. . . multiple leadership in the church is a New Testament principle. The ‘one man’ ministry is a violation of this important guideline. The scriptures frequently stress the ‘mutuality of the ministry.’ No local church in the New Testament was ruled and managed by one person. Plurality of elders appears as the norm.

This also means that the minister or pastor as we conceive of him in many churches today is not ‘head of the church’ or the ‘president of the corporation.’ . . . Their flock, conditioned to such an approach, either dutifully attend each service and activity of the church and say ‘amen!’ or they react against such unbiblical approaches and leave the church to find a more pleasant pasture in which to graze. – Getz, G. A., Sharpening The Focus of the Church, Moody Press., 1974. pp. 120-121

God has also commanded the church to discipline any leader who sins, including the senior pastor.

Do not receive an accusation against an elder except on the basis of two or three witnesses. Those who continue in sin, rebuke in the presence of all, so that the rest also may be fearful of sinning. 1 Timothy 5:19-20 (NASB)

While God never intended for any leader to be “beyond reproach,” He also does not want us to be finding fault with every flaw. We all have flaws; but when we consistently sin in a certain area, then each one of us needs help. God is more concerned about our holiness than our comfort.


God also asks us to respect our leaders, including the senior pastor.

But we request of you, brethren, that you appreciate those who diligently labor among you, and have charge over you in the Lord and give you instruction, and that you esteem them very highly in love because of their work. Live in peace with one another. 1 Thessalonians 5:12-13 (NASB)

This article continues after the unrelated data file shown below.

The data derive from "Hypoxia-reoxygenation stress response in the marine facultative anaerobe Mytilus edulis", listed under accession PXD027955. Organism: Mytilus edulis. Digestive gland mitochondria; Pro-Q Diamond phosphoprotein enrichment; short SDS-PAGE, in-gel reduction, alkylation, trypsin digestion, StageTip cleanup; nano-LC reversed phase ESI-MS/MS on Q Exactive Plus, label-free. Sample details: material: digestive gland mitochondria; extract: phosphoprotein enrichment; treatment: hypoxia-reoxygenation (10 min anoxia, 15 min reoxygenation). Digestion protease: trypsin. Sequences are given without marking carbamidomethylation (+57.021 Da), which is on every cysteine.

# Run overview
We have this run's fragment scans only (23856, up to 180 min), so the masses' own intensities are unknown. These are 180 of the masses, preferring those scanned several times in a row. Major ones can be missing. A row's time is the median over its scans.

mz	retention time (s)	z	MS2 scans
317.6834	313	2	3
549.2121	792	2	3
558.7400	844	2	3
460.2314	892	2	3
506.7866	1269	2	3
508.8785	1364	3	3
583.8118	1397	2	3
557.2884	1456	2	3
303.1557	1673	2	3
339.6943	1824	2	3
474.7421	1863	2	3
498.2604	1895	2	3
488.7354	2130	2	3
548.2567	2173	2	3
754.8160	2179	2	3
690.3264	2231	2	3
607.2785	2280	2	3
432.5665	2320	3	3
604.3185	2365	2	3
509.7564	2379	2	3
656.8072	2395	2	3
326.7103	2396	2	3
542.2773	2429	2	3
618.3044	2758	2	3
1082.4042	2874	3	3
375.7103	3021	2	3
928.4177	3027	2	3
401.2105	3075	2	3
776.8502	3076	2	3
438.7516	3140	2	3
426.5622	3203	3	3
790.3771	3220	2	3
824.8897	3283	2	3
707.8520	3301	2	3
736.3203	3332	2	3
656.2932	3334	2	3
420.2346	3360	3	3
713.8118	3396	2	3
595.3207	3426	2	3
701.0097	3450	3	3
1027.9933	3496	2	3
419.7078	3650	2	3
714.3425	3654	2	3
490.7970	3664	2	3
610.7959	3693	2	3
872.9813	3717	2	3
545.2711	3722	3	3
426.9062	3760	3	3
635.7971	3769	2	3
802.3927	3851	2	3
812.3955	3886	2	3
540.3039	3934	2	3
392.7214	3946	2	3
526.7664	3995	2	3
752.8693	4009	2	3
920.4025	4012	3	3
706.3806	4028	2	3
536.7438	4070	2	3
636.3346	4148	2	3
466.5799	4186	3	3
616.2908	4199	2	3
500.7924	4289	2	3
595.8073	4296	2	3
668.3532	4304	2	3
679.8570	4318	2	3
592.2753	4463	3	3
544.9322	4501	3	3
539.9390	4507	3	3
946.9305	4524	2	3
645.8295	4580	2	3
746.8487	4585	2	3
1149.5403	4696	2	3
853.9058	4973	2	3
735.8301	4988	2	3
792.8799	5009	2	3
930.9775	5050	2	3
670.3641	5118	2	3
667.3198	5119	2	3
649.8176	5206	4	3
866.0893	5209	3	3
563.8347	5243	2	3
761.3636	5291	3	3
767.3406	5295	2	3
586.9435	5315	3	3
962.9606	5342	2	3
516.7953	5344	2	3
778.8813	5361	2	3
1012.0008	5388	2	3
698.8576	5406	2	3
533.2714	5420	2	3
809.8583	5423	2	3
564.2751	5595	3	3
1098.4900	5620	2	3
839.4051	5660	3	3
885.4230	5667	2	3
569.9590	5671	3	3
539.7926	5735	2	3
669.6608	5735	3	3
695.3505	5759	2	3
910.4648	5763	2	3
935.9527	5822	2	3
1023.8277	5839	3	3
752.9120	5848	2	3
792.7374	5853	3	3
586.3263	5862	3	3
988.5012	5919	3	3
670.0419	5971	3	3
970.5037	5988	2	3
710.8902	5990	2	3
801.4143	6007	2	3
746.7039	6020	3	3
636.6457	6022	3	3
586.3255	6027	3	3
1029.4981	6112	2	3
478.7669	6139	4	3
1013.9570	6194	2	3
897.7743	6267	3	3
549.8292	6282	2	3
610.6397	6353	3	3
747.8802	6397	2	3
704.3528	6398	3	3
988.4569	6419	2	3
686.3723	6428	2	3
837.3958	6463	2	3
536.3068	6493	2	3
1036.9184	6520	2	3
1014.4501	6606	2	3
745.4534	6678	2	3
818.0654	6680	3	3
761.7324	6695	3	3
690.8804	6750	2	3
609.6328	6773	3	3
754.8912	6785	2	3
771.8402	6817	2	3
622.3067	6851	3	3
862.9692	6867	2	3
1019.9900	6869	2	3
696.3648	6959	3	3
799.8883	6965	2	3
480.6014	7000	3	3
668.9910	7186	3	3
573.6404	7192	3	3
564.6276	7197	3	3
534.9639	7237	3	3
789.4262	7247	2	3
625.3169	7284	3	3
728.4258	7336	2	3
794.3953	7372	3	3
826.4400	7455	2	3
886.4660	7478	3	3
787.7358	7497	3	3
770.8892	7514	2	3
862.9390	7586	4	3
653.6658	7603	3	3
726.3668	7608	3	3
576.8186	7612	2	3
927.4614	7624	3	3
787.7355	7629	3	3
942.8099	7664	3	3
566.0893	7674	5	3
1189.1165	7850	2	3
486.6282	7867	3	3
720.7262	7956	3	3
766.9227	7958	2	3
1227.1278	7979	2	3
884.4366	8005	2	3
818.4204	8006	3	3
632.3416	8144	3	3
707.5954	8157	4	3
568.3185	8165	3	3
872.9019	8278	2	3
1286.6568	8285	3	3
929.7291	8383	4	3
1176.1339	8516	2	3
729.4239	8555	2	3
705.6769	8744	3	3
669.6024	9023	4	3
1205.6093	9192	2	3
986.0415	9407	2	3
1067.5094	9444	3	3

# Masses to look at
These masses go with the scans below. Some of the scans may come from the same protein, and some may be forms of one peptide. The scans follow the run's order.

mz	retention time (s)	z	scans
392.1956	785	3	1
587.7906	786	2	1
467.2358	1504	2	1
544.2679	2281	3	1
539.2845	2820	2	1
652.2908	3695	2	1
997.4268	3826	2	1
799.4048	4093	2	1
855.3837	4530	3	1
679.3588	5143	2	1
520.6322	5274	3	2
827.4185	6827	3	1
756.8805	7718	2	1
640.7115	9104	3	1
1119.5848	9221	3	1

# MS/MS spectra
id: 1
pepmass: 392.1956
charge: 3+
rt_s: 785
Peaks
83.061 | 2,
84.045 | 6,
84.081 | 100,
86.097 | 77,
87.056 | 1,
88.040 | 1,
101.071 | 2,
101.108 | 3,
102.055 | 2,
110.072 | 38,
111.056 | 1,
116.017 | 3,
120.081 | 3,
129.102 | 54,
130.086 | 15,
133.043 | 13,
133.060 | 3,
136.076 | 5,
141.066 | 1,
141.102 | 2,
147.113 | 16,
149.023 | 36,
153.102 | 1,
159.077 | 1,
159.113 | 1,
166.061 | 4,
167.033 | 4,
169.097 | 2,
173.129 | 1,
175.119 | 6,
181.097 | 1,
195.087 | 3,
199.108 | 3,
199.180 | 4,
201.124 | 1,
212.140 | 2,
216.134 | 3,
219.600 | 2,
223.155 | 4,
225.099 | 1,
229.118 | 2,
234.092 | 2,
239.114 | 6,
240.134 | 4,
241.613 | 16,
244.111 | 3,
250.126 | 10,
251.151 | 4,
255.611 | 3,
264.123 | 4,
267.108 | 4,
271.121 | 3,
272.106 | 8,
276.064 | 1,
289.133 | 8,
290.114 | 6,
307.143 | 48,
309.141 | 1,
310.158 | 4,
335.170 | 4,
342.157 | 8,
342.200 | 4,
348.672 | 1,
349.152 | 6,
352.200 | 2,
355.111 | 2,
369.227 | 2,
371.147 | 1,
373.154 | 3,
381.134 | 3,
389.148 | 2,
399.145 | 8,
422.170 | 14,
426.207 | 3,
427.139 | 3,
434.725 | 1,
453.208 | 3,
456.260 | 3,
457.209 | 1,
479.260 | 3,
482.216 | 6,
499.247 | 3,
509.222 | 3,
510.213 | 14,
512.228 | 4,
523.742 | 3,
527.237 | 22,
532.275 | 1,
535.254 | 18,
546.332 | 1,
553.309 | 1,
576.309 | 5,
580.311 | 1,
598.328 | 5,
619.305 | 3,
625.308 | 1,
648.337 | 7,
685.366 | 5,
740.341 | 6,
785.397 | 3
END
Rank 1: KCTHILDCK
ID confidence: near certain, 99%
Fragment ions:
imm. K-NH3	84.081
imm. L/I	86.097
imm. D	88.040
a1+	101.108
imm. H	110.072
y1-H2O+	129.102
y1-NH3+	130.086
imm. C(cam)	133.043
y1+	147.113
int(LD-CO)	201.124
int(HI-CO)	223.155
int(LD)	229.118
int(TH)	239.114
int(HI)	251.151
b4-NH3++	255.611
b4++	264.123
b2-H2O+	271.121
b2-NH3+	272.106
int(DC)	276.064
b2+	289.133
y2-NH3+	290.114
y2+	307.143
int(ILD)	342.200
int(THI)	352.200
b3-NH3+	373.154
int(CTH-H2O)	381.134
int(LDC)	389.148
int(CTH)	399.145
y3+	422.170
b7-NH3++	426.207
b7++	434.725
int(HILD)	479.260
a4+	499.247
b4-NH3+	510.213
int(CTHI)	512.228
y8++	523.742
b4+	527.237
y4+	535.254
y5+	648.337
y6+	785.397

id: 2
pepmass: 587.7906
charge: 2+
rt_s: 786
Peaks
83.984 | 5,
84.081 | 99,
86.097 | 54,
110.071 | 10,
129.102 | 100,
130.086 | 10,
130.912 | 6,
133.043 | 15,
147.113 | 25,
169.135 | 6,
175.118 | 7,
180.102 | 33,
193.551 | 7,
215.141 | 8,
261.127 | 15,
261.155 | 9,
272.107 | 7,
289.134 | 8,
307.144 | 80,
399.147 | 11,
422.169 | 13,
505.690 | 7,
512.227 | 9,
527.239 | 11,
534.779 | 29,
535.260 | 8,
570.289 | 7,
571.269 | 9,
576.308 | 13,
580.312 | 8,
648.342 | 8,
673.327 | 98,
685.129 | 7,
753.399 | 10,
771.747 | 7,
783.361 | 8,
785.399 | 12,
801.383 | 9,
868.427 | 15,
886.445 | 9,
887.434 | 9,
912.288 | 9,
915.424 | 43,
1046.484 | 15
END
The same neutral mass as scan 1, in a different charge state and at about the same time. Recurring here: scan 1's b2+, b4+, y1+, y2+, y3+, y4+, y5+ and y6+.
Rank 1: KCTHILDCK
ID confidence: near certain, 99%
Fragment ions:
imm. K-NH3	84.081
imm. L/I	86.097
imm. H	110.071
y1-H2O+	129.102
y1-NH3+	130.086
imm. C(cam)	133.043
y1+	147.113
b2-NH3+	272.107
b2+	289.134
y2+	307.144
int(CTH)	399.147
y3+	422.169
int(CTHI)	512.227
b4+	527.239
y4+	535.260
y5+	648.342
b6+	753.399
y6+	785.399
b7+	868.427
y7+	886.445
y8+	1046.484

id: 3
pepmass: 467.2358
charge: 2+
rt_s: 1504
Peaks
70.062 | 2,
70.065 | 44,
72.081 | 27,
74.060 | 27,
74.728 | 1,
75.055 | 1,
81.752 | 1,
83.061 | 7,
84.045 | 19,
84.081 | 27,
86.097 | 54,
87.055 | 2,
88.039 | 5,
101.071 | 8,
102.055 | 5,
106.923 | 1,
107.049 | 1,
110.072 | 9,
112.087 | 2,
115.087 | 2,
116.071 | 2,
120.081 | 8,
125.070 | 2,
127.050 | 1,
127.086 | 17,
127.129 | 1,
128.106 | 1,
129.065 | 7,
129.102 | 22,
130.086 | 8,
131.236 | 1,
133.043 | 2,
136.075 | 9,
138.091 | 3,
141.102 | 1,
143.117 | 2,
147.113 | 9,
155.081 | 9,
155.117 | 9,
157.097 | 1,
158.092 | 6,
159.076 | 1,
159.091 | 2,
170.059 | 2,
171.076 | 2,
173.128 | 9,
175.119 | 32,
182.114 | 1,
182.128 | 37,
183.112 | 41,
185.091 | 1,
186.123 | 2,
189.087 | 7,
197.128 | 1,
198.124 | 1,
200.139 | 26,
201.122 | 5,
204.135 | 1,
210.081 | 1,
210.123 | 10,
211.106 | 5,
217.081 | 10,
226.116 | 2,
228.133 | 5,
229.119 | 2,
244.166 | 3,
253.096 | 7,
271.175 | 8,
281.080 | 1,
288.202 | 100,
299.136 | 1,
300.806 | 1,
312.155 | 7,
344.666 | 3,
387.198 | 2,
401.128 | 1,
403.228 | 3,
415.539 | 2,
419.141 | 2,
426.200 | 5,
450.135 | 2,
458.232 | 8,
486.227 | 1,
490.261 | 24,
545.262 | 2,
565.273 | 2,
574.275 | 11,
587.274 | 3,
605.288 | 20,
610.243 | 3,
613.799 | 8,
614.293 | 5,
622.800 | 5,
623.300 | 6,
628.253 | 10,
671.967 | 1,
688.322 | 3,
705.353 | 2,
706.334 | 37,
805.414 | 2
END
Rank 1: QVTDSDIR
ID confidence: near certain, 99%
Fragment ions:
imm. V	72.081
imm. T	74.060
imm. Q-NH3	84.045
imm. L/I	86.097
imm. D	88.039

Notice that God wants us to appreciate, esteem, and live in peace with those who “diligently labor among you, and have charge over you in the Lord.” This includes all of the leadership. If we put all of this together, we find that we can care for our senior pastor by not elevating him over the other leaders. Caring also includes honoring the senior pastor and being at peace with him, as well as the other leaders. The senior pastor needs to be respected because he is the one who ministers to the congregation day-by-day, week-by-week, and month-by-month.


Finally, if the church believes that God has called the senior pastor to preach and teach the Word of God, then the congregation has the responsibility to listen carefully and submit, unless he teaches error. The Holy Spirit urges Christians to submit to the teaching of the Word. This encourages the leadership to joyfully minister. What a great truth! Many godly leaders have been discouraged because the hearers ignored the teaching of the Word of God.

Obey your leaders, and submit to them; for they keep watch over your souls, as those who will give an account. Let them do this with joy and not with grief, for this would be unprofitable for you. Hebrews 13:17 (NASB)

There are portions of two previous studies entitled “Imitating Great Faith” and “Marks of a Mature Christian” that will provide some more insight into this truth.


How shall we care for our senior pastor? Hold him accountable for his actions, pay him the average wage of the congregation, lovingly respect him for his ministry of the Word of God, and submit to the teaching of the Word if you determine that he has spoken the truth. We can thank God for the faithful men who teach His Word each week. May God be honored.

Suggested Links:

Who are the elders? Are they pastor?
Thoughts On Selecting A Pastor
Imitating Great Faith
Marks of a Mature Christian